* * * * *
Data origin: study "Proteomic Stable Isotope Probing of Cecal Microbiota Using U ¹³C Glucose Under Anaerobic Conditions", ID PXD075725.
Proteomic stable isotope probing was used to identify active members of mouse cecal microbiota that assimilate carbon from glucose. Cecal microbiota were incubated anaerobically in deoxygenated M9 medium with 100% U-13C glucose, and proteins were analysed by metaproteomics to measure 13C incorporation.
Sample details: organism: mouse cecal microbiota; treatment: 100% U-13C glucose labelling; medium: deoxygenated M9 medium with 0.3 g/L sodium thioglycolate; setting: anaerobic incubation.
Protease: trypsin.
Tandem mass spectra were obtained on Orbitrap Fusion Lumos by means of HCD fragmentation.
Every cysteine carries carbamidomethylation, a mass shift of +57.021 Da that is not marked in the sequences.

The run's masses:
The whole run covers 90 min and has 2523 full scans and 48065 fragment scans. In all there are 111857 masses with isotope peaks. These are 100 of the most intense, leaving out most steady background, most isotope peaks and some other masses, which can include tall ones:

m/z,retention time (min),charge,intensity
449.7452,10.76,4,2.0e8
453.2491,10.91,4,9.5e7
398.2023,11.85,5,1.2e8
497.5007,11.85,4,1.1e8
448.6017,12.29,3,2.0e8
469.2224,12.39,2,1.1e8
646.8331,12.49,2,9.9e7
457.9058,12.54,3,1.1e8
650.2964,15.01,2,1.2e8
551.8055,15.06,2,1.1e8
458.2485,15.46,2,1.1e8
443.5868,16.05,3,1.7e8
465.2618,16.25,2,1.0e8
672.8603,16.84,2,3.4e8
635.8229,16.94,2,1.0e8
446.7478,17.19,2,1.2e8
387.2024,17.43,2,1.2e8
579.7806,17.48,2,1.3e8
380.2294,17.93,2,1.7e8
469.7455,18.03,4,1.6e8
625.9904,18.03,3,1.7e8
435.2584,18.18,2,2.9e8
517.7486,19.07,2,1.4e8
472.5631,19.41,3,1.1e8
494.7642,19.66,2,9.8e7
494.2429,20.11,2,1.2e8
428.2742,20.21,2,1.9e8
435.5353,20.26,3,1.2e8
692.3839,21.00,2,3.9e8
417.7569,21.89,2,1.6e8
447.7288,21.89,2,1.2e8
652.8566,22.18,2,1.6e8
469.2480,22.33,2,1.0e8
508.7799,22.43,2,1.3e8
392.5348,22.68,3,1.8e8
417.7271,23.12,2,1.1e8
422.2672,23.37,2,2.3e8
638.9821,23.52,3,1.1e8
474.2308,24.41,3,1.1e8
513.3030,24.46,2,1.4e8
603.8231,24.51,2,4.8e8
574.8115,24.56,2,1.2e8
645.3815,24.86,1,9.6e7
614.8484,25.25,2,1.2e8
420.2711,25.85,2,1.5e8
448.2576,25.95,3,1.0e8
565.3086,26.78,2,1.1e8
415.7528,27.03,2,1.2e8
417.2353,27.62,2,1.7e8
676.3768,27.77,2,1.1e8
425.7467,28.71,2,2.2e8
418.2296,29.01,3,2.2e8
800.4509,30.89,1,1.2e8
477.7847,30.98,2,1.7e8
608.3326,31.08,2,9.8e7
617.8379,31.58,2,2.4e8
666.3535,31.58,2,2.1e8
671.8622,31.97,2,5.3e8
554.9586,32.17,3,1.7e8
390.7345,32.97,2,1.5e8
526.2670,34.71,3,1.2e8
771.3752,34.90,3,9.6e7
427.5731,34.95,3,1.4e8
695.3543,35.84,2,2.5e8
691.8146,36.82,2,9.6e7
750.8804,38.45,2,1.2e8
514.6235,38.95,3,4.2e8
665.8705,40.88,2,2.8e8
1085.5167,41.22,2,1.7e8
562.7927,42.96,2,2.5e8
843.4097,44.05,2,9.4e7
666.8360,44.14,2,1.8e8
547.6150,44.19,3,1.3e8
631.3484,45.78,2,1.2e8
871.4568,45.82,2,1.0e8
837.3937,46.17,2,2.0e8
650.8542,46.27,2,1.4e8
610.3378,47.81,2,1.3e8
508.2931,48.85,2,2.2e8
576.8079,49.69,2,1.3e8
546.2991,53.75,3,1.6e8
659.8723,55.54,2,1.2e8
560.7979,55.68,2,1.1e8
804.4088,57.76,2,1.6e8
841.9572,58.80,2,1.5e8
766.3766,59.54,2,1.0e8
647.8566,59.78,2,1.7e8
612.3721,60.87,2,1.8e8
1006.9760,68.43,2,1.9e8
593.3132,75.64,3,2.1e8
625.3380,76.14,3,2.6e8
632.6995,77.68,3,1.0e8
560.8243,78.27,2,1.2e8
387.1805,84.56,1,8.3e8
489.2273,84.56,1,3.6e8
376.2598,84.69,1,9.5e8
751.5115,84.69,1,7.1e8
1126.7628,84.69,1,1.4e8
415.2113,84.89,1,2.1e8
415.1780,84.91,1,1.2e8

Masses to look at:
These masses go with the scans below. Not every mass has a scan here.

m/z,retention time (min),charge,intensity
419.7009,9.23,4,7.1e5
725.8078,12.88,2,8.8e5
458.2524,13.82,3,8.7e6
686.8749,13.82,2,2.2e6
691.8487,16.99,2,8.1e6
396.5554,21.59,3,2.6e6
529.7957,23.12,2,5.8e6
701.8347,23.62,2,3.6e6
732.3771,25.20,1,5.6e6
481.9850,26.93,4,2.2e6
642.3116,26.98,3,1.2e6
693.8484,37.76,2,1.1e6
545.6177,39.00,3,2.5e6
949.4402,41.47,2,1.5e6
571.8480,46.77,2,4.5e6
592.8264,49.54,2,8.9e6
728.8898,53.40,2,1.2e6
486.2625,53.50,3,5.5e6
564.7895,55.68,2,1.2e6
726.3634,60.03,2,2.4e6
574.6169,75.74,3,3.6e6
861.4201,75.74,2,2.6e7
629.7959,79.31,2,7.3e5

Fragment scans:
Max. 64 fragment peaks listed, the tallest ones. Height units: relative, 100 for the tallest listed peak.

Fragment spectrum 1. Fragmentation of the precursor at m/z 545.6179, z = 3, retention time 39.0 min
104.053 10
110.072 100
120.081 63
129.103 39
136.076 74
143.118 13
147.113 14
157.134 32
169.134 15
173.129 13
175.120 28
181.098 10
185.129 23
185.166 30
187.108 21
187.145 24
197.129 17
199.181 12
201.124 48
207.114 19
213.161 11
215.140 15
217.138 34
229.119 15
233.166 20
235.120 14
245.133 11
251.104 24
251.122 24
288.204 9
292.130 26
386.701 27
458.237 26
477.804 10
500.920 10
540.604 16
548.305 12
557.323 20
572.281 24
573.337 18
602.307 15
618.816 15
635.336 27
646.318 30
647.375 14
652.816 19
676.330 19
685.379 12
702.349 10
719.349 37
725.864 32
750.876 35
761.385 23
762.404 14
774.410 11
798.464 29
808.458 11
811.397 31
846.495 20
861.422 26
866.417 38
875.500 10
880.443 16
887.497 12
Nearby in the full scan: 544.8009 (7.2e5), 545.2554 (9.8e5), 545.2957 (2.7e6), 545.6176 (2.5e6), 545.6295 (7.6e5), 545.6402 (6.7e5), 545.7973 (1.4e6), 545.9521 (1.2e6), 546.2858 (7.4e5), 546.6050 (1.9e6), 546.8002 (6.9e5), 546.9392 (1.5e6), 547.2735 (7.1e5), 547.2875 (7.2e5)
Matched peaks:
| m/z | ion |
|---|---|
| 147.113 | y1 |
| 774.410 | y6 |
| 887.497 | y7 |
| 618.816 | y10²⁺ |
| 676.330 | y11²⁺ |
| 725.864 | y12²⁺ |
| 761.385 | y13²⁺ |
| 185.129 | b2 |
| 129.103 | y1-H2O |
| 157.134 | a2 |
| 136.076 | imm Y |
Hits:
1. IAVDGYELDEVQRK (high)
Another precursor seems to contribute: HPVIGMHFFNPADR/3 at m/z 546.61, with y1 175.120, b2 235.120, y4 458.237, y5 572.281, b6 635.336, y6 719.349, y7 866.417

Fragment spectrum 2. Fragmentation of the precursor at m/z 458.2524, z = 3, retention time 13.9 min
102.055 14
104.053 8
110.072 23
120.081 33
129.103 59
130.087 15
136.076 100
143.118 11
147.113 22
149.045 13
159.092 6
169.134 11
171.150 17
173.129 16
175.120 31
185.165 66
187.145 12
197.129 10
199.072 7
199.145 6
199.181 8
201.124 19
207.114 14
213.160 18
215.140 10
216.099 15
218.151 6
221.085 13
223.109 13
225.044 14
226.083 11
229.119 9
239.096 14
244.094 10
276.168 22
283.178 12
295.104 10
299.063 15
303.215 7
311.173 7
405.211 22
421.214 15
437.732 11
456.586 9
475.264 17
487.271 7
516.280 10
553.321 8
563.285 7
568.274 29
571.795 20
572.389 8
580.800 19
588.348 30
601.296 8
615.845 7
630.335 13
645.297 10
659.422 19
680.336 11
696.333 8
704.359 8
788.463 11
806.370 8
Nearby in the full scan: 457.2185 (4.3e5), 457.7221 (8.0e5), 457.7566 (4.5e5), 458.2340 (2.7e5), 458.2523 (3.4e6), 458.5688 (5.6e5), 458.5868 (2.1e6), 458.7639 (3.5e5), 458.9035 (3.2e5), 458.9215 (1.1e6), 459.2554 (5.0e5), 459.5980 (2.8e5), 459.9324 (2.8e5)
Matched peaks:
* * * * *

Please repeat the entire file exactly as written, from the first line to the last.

Data origin: study "Proteomic Stable Isotope Probing of Cecal Microbiota Using U ¹³C Glucose Under Anaerobic Conditions", ID PXD075725.
Proteomic stable isotope probing was used to identify active members of mouse cecal microbiota that assimilate carbon from glucose. Cecal microbiota were incubated anaerobically in deoxygenated M9 medium with 100% U-13C glucose, and proteins were analysed by metaproteomics to measure 13C incorporation.
Sample details: organism: mouse cecal microbiota; treatment: 100% U-13C glucose labelling; medium: deoxygenated M9 medium with 0.3 g/L sodium thioglycolate; setting: anaerobic incubation.
Protease: trypsin.
Tandem mass spectra were obtained on Orbitrap Fusion Lumos by means of HCD fragmentation.
Every cysteine carries carbamidomethylation, a mass shift of +57.021 Da that is not marked in the sequences.

The run's masses:
The whole run covers 90 min and has 2523 full scans and 48065 fragment scans. In all there are 111857 masses with isotope peaks. These are 100 of the most intense, leaving out most steady background, most isotope peaks and some other masses, which can include tall ones:

m/z,retention time (min),charge,intensity
449.7452,10.76,4,2.0e8
453.2491,10.91,4,9.5e7
398.2023,11.85,5,1.2e8
497.5007,11.85,4,1.1e8
448.6017,12.29,3,2.0e8
469.2224,12.39,2,1.1e8
646.8331,12.49,2,9.9e7
457.9058,12.54,3,1.1e8
650.2964,15.01,2,1.2e8
551.8055,15.06,2,1.1e8
458.2485,15.46,2,1.1e8
443.5868,16.05,3,1.7e8
465.2618,16.25,2,1.0e8
672.8603,16.84,2,3.4e8
635.8229,16.94,2,1.0e8
446.7478,17.19,2,1.2e8
387.2024,17.43,2,1.2e8
579.7806,17.48,2,1.3e8
380.2294,17.93,2,1.7e8
469.7455,18.03,4,1.6e8
625.9904,18.03,3,1.7e8
435.2584,18.18,2,2.9e8
517.7486,19.07,2,1.4e8
472.5631,19.41,3,1.1e8
494.7642,19.66,2,9.8e7
494.2429,20.11,2,1.2e8
428.2742,20.21,2,1.9e8
435.5353,20.26,3,1.2e8
692.3839,21.00,2,3.9e8
417.7569,21.89,2,1.6e8
447.7288,21.89,2,1.2e8
652.8566,22.18,2,1.6e8
469.2480,22.33,2,1.0e8
508.7799,22.43,2,1.3e8
392.5348,22.68,3,1.8e8
417.7271,23.12,2,1.1e8
422.2672,23.37,2,2.3e8
638.9821,23.52,3,1.1e8
474.2308,24.41,3,1.1e8
513.3030,24.46,2,1.4e8
603.8231,24.51,2,4.8e8
574.8115,24.56,2,1.2e8
645.3815,24.86,1,9.6e7
614.8484,25.25,2,1.2e8
420.2711,25.85,2,1.5e8
448.2576,25.95,3,1.0e8
565.3086,26.78,2,1.1e8
415.7528,27.03,2,1.2e8
417.2353,27.62,2,1.7e8
676.3768,27.77,2,1.1e8
425.7467,28.71,2,2.2e8
418.2296,29.01,3,2.2e8
800.4509,30.89,1,1.2e8
477.7847,30.98,2,1.7e8
608.3326,31.08,2,9.8e7
617.8379,31.58,2,2.4e8
666.3535,31.58,2,2.1e8
671.8622,31.97,2,5.3e8
554.9586,32.17,3,1.7e8
390.7345,32.97,2,1.5e8
526.2670,34.71,3,1.2e8
771.3752,34.90,3,9.6e7
427.5731,34.95,3,1.4e8
695.3543,35.84,2,2.5e8
691.8146,36.82,2,9.6e7
750.8804,38.45,2,1.2e8
514.6235,38.95,3,4.2e8
665.8705,40.88,2,2.8e8
1085.5167,41.22,2,1.7e8
562.7927,42.96,2,2.5e8
843.4097,44.05,2,9.4e7
666.8360,44.14,2,1.8e8
547.6150,44.19,3,1.3e8
631.3484,45.78,2,1.2e8
871.4568,45.82,2,1.0e8
837.3937,46.17,2,2.0e8
650.8542,46.27,2,1.4e8
610.3378,47.81,2,1.3e8
508.2931,48.85,2,2.2e8
576.8079,49.69,2,1.3e8
546.2991,53.75,3,1.6e8
659.8723,55.54,2,1.2e8
560.7979,55.68,2,1.1e8
804.4088,57.76,2,1.6e8
841.9572,58.80,2,1.5e8
766.3766,59.54,2,1.0e8
647.8566,59.78,2,1.7e8
612.3721,60.87,2,1.8e8
1006.9760,68.43,2,1.9e8
593.3132,75.64,3,2.1e8
625.3380,76.14,3,2.6e8
632.6995,77.68,3,1.0e8
560.8243,78.27,2,1.2e8
387.1805,84.56,1,8.3e8
489.2273,84.56,1,3.6e8
376.2598,84.69,1,9.5e8
751.5115,84.69,1,7.1e8
1126.7628,84.69,1,1.4e8
415.2113,84.89,1,2.1e8
415.1780,84.91,1,1.2e8

Masses to look at:
These masses go with the scans below. Not every mass has a scan here.

m/z,retention time (min),charge,intensity
419.7009,9.23,4,7.1e5
725.8078,12.88,2,8.8e5
458.2524,13.82,3,8.7e6
686.8749,13.82,2,2.2e6
691.8487,16.99,2,8.1e6
396.5554,21.59,3,2.6e6
529.7957,23.12,2,5.8e6
701.8347,23.62,2,3.6e6
732.3771,25.20,1,5.6e6
481.9850,26.93,4,2.2e6
642.3116,26.98,3,1.2e6
693.8484,37.76,2,1.1e6
545.6177,39.00,3,2.5e6
949.4402,41.47,2,1.5e6
571.8480,46.77,2,4.5e6
592.8264,49.54,2,8.9e6
728.8898,53.40,2,1.2e6
486.2625,53.50,3,5.5e6
564.7895,55.68,2,1.2e6
726.3634,60.03,2,2.4e6
574.6169,75.74,3,3.6e6
861.4201,75.74,2,2.6e7
629.7959,79.31,2,7.3e5

Fragment scans:
Max. 64 fragment peaks listed, the tallest ones. Height units: relative, 100 for the tallest listed peak.

Fragment spectrum 1. Fragmentation of the precursor at m/z 545.6179, z = 3, retention time 39.0 min
104.053 10
110.072 100
120.081 63
129.103 39
136.076 74
143.118 13
147.113 14
157.134 32
169.134 15
173.129 13
175.120 28
181.098 10
185.129 23
185.166 30
187.108 21
187.145 24
197.129 17
199.181 12
201.124 48
207.114 19
213.161 11
215.140 15
217.138 34
229.119 15
233.166 20
235.120 14
245.133 11
251.104 24
251.122 24
288.204 9
292.130 26
386.701 27
458.237 26
477.804 10
500.920 10
540.604 16
548.305 12
557.323 20
572.281 24
573.337 18
602.307 15
618.816 15
635.336 27
646.318 30
647.375 14
652.816 19
676.330 19
685.379 12
702.349 10
719.349 37
725.864 32
750.876 35
761.385 23
762.404 14
774.410 11
798.464 29
808.458 11
811.397 31
846.495 20
861.422 26
866.417 38
875.500 10
880.443 16
887.497 12
Nearby in the full scan: 544.8009 (7.2e5), 545.2554 (9.8e5), 545.2957 (2.7e6), 545.6176 (2.5e6), 545.6295 (7.6e5), 545.6402 (6.7e5), 545.7973 (1.4e6), 545.9521 (1.2e6), 546.2858 (7.4e5), 546.6050 (1.9e6), 546.8002 (6.9e5), 546.9392 (1.5e6), 547.2735 (7.1e5), 547.2875 (7.2e5)
Matched peaks:
| m/z | ion |
|---|---|
| 147.113 | y1 |
| 774.410 | y6 |
| 887.497 | y7 |
| 618.816 | y10²⁺ |
| 676.330 | y11²⁺ |
| 725.864 | y12²⁺ |
| 761.385 | y13²⁺ |
| 185.129 | b2 |
| 129.103 | y1-H2O |
| 157.134 | a2 |
| 136.076 | imm Y |
Hits:
1. IAVDGYELDEVQRK (high)
Another precursor seems to contribute: HPVIGMHFFNPADR/3 at m/z 546.61, with y1 175.120, b2 235.120, y4 458.237, y5 572.281, b6 635.336, y6 719.349, y7 866.417

Fragment spectrum 2. Fragmentation of the precursor at m/z 458.2524, z = 3, retention time 13.9 min
102.055 14
104.053 8
110.072 23
120.081 33
129.103 59
130.087 15
136.076 100
143.118 11
147.113 22
149.045 13
159.092 6
169.134 11
171.150 17
173.129 16
175.120 31
185.165 66
187.145 12
197.129 10
199.072 7
199.145 6
199.181 8
201.124 19
207.114 14
213.160 18
215.140 10
216.099 15
218.151 6
221.085 13
223.109 13
225.044 14
226.083 11
229.119 9
239.096 14
244.094 10
276.168 22
283.178 12
295.104 10
299.063 15
303.215 7
311.173 7
405.211 22
421.214 15
437.732 11
456.586 9
475.264 17
487.271 7
516.280 10
553.321 8
563.285 7
568.274 29
571.795 20
572.389 8
580.800 19
588.348 30
601.296 8
615.845 7
630.335 13
645.297 10
659.422 19
680.336 11
696.333 8
704.359 8
788.463 11
806.370 8
Nearby in the full scan: 457.2185 (4.3e5), 457.7221 (8.0e5), 457.7566 (4.5e5), 458.2340 (2.7e5), 458.2523 (3.4e6), 458.5688 (5.6e5), 458.5868 (2.1e6), 458.7639 (3.5e5), 458.9035 (3.2e5), 458.9215 (1.1e6), 459.2554 (5.0e5), 459.5980 (2.8e5), 459.9324 (2.8e5)
Matched peaks: